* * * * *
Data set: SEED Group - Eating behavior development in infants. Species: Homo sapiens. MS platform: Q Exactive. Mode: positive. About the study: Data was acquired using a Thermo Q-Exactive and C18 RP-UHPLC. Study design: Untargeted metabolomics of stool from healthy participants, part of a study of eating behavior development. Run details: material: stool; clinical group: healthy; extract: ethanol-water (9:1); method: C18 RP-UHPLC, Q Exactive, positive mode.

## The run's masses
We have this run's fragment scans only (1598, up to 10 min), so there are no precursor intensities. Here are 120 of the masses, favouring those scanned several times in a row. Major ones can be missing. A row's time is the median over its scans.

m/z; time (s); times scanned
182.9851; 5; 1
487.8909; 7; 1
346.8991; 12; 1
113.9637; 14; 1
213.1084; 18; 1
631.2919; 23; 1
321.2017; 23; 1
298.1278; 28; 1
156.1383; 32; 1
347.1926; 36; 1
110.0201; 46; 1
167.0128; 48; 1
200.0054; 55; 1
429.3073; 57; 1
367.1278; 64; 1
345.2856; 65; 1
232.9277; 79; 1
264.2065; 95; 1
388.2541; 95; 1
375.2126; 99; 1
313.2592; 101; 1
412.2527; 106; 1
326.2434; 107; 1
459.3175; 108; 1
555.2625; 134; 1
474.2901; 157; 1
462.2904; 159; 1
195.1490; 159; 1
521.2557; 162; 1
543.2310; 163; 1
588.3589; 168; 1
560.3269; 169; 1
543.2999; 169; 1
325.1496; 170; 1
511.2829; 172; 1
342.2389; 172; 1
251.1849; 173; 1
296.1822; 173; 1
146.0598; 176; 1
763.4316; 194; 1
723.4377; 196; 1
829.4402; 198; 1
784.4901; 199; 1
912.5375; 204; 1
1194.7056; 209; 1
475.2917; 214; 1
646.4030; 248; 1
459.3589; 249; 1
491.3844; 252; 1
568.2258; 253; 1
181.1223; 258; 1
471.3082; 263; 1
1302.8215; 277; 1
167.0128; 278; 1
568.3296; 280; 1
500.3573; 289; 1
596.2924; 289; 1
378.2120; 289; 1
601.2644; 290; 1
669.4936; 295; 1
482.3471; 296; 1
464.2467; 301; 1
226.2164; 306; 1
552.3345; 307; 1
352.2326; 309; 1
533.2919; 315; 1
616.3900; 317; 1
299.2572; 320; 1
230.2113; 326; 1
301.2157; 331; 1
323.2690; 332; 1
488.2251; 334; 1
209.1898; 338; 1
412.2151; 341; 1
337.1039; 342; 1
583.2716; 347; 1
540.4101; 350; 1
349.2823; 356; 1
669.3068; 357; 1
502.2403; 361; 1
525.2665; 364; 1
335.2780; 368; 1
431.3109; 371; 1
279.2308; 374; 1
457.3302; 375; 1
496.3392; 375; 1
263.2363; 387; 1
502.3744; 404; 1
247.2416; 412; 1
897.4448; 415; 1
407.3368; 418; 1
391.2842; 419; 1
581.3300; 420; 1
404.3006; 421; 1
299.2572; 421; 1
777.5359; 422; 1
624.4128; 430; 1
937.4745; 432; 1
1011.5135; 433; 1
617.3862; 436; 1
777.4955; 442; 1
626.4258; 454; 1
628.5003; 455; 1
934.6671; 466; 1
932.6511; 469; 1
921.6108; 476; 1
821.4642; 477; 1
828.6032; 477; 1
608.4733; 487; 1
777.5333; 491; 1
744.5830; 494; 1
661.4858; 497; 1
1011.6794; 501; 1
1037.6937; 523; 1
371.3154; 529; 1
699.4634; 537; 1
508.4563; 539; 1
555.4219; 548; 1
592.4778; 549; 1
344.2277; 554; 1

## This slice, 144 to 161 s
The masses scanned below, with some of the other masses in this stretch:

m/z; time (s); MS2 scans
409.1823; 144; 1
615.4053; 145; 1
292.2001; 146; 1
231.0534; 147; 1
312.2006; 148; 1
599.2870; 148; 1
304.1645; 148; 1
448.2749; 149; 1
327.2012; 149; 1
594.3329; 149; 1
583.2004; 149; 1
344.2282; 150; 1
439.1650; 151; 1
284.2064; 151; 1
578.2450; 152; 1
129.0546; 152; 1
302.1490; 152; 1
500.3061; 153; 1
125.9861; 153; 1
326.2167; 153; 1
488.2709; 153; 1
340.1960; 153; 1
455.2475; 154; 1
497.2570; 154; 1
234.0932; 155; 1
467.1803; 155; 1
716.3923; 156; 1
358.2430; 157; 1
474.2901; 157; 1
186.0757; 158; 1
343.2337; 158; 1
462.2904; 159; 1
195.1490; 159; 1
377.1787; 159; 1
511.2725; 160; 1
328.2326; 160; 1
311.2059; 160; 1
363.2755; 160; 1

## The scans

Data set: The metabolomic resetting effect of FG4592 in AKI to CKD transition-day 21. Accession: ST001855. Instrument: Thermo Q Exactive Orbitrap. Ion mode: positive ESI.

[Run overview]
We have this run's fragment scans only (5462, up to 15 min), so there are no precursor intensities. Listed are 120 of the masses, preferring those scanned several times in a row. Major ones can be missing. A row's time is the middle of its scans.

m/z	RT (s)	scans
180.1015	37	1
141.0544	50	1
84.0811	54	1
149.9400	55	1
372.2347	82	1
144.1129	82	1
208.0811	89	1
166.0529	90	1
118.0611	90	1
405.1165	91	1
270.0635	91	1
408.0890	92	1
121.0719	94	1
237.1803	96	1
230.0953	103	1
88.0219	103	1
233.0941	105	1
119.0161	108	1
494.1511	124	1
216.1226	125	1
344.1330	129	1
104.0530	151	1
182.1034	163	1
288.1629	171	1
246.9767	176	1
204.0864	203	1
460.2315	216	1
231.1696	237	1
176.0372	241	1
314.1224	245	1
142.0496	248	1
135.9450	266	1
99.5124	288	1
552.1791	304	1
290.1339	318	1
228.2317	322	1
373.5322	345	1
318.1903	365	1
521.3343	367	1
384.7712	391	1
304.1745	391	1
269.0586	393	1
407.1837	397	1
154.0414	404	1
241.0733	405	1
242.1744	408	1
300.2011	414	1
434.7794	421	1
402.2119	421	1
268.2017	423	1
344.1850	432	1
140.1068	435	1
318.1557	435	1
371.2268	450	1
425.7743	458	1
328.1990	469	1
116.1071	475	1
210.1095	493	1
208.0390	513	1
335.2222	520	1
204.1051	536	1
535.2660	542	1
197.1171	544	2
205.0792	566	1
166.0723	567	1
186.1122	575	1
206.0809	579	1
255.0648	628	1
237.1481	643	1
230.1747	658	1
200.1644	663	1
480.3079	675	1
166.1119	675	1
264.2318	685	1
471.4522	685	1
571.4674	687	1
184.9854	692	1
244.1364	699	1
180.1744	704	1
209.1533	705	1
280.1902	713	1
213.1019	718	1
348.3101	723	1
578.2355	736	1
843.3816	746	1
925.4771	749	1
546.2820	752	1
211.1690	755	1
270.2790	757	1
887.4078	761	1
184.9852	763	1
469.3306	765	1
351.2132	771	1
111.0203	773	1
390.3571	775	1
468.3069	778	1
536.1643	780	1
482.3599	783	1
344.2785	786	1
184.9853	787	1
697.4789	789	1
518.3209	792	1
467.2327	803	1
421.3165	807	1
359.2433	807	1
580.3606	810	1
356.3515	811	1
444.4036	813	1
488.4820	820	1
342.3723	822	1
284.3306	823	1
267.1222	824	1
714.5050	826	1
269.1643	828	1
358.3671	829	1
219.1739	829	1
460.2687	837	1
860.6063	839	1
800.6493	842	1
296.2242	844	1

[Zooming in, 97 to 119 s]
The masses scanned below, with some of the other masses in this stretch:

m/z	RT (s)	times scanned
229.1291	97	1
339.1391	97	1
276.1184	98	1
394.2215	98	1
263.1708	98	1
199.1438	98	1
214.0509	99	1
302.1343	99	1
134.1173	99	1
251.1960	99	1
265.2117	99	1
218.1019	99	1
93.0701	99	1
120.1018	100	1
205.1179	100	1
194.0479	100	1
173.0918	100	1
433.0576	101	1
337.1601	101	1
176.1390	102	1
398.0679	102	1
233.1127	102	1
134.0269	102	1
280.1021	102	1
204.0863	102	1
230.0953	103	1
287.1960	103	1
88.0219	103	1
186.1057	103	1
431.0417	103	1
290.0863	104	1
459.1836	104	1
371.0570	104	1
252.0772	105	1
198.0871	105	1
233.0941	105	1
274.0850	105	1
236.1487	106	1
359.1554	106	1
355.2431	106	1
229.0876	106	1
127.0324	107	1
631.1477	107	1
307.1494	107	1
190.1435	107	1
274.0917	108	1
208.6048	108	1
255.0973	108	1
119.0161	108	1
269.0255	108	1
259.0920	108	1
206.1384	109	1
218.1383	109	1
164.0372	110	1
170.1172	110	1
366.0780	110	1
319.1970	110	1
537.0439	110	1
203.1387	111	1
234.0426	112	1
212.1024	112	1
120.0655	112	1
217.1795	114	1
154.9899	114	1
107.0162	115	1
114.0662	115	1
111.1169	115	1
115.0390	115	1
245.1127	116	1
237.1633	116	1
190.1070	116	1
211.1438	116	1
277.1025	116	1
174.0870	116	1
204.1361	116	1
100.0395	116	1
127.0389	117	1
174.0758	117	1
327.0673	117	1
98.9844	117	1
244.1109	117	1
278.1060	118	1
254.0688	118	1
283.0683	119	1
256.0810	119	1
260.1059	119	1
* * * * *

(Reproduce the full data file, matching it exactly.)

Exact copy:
Data set: SEED Group - Eating behavior development in infants. Species: Homo sapiens. MS platform: Q Exactive. Mode: positive. About the study: Data was acquired using a Thermo Q-Exactive and C18 RP-UHPLC. Study design: Untargeted metabolomics of stool from healthy participants, part of a study of eating behavior development. Run details: material: stool; clinical group: healthy; extract: ethanol-water (9:1); method: C18 RP-UHPLC, Q Exactive, positive mode.

## The run's masses
We have this run's fragment scans only (1598, up to 10 min), so there are no precursor intensities. Here are 120 of the masses, favouring those scanned several times in a row. Major ones can be missing. A row's time is the median over its scans.

m/z; time (s); times scanned
182.9851; 5; 1
487.8909; 7; 1
346.8991; 12; 1
113.9637; 14; 1
213.1084; 18; 1
631.2919; 23; 1
321.2017; 23; 1
298.1278; 28; 1
156.1383; 32; 1
347.1926; 36; 1
110.0201; 46; 1
167.0128; 48; 1
200.0054; 55; 1
429.3073; 57; 1
367.1278; 64; 1
345.2856; 65; 1
232.9277; 79; 1
264.2065; 95; 1
388.2541; 95; 1
375.2126; 99; 1
313.2592; 101; 1
412.2527; 106; 1
326.2434; 107; 1
459.3175; 108; 1
555.2625; 134; 1
474.2901; 157; 1
462.2904; 159; 1
195.1490; 159; 1
521.2557; 162; 1
543.2310; 163; 1
588.3589; 168; 1
560.3269; 169; 1
543.2999; 169; 1
325.1496; 170; 1
511.2829; 172; 1
342.2389; 172; 1
251.1849; 173; 1
296.1822; 173; 1
146.0598; 176; 1
763.4316; 194; 1
723.4377; 196; 1
829.4402; 198; 1
784.4901; 199; 1
912.5375; 204; 1
1194.7056; 209; 1
475.2917; 214; 1
646.4030; 248; 1
459.3589; 249; 1
491.3844; 252; 1
568.2258; 253; 1
181.1223; 258; 1
471.3082; 263; 1
1302.8215; 277; 1
167.0128; 278; 1
568.3296; 280; 1
500.3573; 289; 1
596.2924; 289; 1
378.2120; 289; 1
601.2644; 290; 1
669.4936; 295; 1
482.3471; 296; 1
464.2467; 301; 1
226.2164; 306; 1
552.3345; 307; 1
352.2326; 309; 1
533.2919; 315; 1
616.3900; 317; 1
299.2572; 320; 1
230.2113; 326; 1
301.2157; 331; 1
323.2690; 332; 1
488.2251; 334; 1
209.1898; 338; 1
412.2151; 341; 1
337.1039; 342; 1
583.2716; 347; 1
540.4101; 350; 1
349.2823; 356; 1
669.3068; 357; 1
502.2403; 361; 1
525.2665; 364; 1
335.2780; 368; 1
431.3109; 371; 1
279.2308; 374; 1
457.3302; 375; 1
496.3392; 375; 1
263.2363; 387; 1
502.3744; 404; 1
247.2416; 412; 1
897.4448; 415; 1
407.3368; 418; 1
391.2842; 419; 1
581.3300; 420; 1
404.3006; 421; 1
299.2572; 421; 1
777.5359; 422; 1
624.4128; 430; 1
937.4745; 432; 1
1011.5135; 433; 1
617.3862; 436; 1
777.4955; 442; 1
626.4258; 454; 1
628.5003; 455; 1
934.6671; 466; 1
932.6511; 469; 1
921.6108; 476; 1
821.4642; 477; 1
828.6032; 477; 1
608.4733; 487; 1
777.5333; 491; 1
744.5830; 494; 1
661.4858; 497; 1
1011.6794; 501; 1
1037.6937; 523; 1
371.3154; 529; 1
699.4634; 537; 1
508.4563; 539; 1
555.4219; 548; 1
592.4778; 549; 1
344.2277; 554; 1

## This slice, 144 to 161 s
The masses scanned below, with some of the other masses in this stretch:

m/z; time (s); MS2 scans
409.1823; 144; 1
615.4053; 145; 1
292.2001; 146; 1
231.0534; 147; 1
312.2006; 148; 1
599.2870; 148; 1
304.1645; 148; 1
448.2749; 149; 1
327.2012; 149; 1
594.3329; 149; 1
583.2004; 149; 1
344.2282; 150; 1
439.1650; 151; 1
284.2064; 151; 1
578.2450; 152; 1
129.0546; 152; 1
302.1490; 152; 1
500.3061; 153; 1
125.9861; 153; 1
326.2167; 153; 1
488.2709; 153; 1
340.1960; 153; 1
455.2475; 154; 1
497.2570; 154; 1
234.0932; 155; 1
467.1803; 155; 1
716.3923; 156; 1
358.2430; 157; 1
474.2901; 157; 1
186.0757; 158; 1
343.2337; 158; 1
462.2904; 159; 1
195.1490; 159; 1
377.1787; 159; 1
511.2725; 160; 1
328.2326; 160; 1
311.2059; 160; 1
363.2755; 160; 1

## The scans

Data set: The metabolomic resetting effect of FG4592 in AKI to CKD transition-day 21. Accession: ST001855. Instrument: Thermo Q Exactive Orbitrap. Ion mode: positive ESI.

[Run overview]
We have this run's fragment scans only (5462, up to 15 min), so there are no precursor intensities. Listed are 120 of the masses, preferring those scanned several times in a row. Major ones can be missing. A row's time is the middle of its scans.

m/z	RT (s)	scans
180.1015	37	1
141.0544	50	1
84.0811	54	1
149.9400	55	1
372.2347	82	1
144.1129	82	1
208.0811	89	1
166.0529	90	1
118.0611	90	1
405.1165	91	1
270.0635	91	1
408.0890	92	1
121.0719	94	1
237.1803	96	1
230.0953	103	1
88.0219	103	1
233.0941	105	1
119.0161	108	1
494.1511	124	1
216.1226	125	1
344.1330	129	1
104.0530	151	1
182.1034	163	1
288.1629	171	1
246.9767	176	1
204.0864	203	1
460.2315	216	1
231.1696	237	1
176.0372	241	1
314.1224	245	1
142.0496	248	1
135.9450	266	1
99.5124	288	1
552.1791	304	1
290.1339	318	1
228.2317	322	1
373.5322	345	1
318.1903	365	1
521.3343	367	1
384.7712	391	1
304.1745	391	1
269.0586	393	1
407.1837	397	1
154.0414	404	1
241.0733	405	1
242.1744	408	1
300.2011	414	1
434.7794	421	1
402.2119	421	1
268.2017	423	1
344.1850	432	1
140.1068	435	1
318.1557	435	1
371.2268	450	1
425.7743	458	1
328.1990	469	1
116.1071	475	1
210.1095	493	1
208.0390	513	1
335.2222	520	1
204.1051	536	1
535.2660	542	1
197.1171	544	2
205.0792	566	1
166.0723	567	1
186.1122	575	1
206.0809	579	1
255.0648	628	1
237.1481	643	1
230.1747	658	1
200.1644	663	1
480.3079	675	1
166.1119	675	1
264.2318	685	1
471.4522	685	1
571.4674	687	1
184.9854	692	1
244.1364	699	1
180.1744	704	1
209.1533	705	1
280.1902	713	1
213.1019	718	1
348.3101	723	1
578.2355	736	1
843.3816	746	1
925.4771	749	1
546.2820	752	1
211.1690	755	1
270.2790	757	1
887.4078	761	1
184.9852	763	1
469.3306	765	1
351.2132	771	1
111.0203	773	1
390.3571	775	1
468.3069	778	1
536.1643	780	1
482.3599	783	1
344.2785	786	1
184.9853	787	1
697.4789	789	1
518.3209	792	1
467.2327	803	1
421.3165	807	1
359.2433	807	1
580.3606	810	1
356.3515	811	1
444.4036	813	1
488.4820	820	1
342.3723	822	1
284.3306	823	1
267.1222	824	1
714.5050	826	1
269.1643	828	1
358.3671	829	1
219.1739	829	1
460.2687	837	1
860.6063	839	1
800.6493	842	1
296.2242	844	1

[Zooming in, 97 to 119 s]
The masses scanned below, with some of the other masses in this stretch:

m/z	RT (s)	times scanned
229.1291	97	1
339.1391	97	1
276.1184	98	1
394.2215	98	1
263.1708	98	1
199.1438	98	1
214.0509	99	1
302.1343	99	1
134.1173	99	1
251.1960	99	1
265.2117	99	1
218.1019	99	1
93.0701	99	1
120.1018	100	1
205.1179	100	1
194.0479	100	1
173.0918	100	1
433.0576	101	1
337.1601	101	1
176.1390	102	1
398.0679	102	1
233.1127	102	1
134.0269	102	1
280.1021	102	1
204.0863	102	1
230.0953	103	1
287.1960	103	1
88.0219	103	1
186.1057	103	1
431.0417	103	1
290.0863	104	1
459.1836	104	1
371.0570	104	1
252.0772	105	1
198.0871	105	1
233.0941	105	1
274.0850	105	1
236.1487	106	1
359.1554	106	1
355.2431	106	1
229.0876	106	1
127.0324	107	1
631.1477	107	1
307.1494	107	1
190.1435	107	1
274.0917	108	1
208.6048	108	1
255.0973	108	1
119.0161	108	1
269.0255	108	1
259.0920	108	1
206.1384	109	1
218.1383	109	1
164.0372	110	1
170.1172	110	1
366.0780	110	1
319.1970	110	1
537.0439	110	1
203.1387	111	1
234.0426	112	1
212.1024	112	1
120.0655	112	1
217.1795	114	1
154.9899	114	1
107.0162	115	1
114.0662	115	1
111.1169	115	1
115.0390	115	1
245.1127	116	1
237.1633	116	1
190.1070	116	1
211.1438	116	1
277.1025	116	1
174.0870	116	1
204.1361	116	1
100.0395	116	1
127.0389	117	1
174.0758	117	1
327.0673	117	1
98.9844	117	1
244.1109	117	1
278.1060	118	1
254.0688	118	1
283.0683	119	1
256.0810	119	1
260.1059	119	1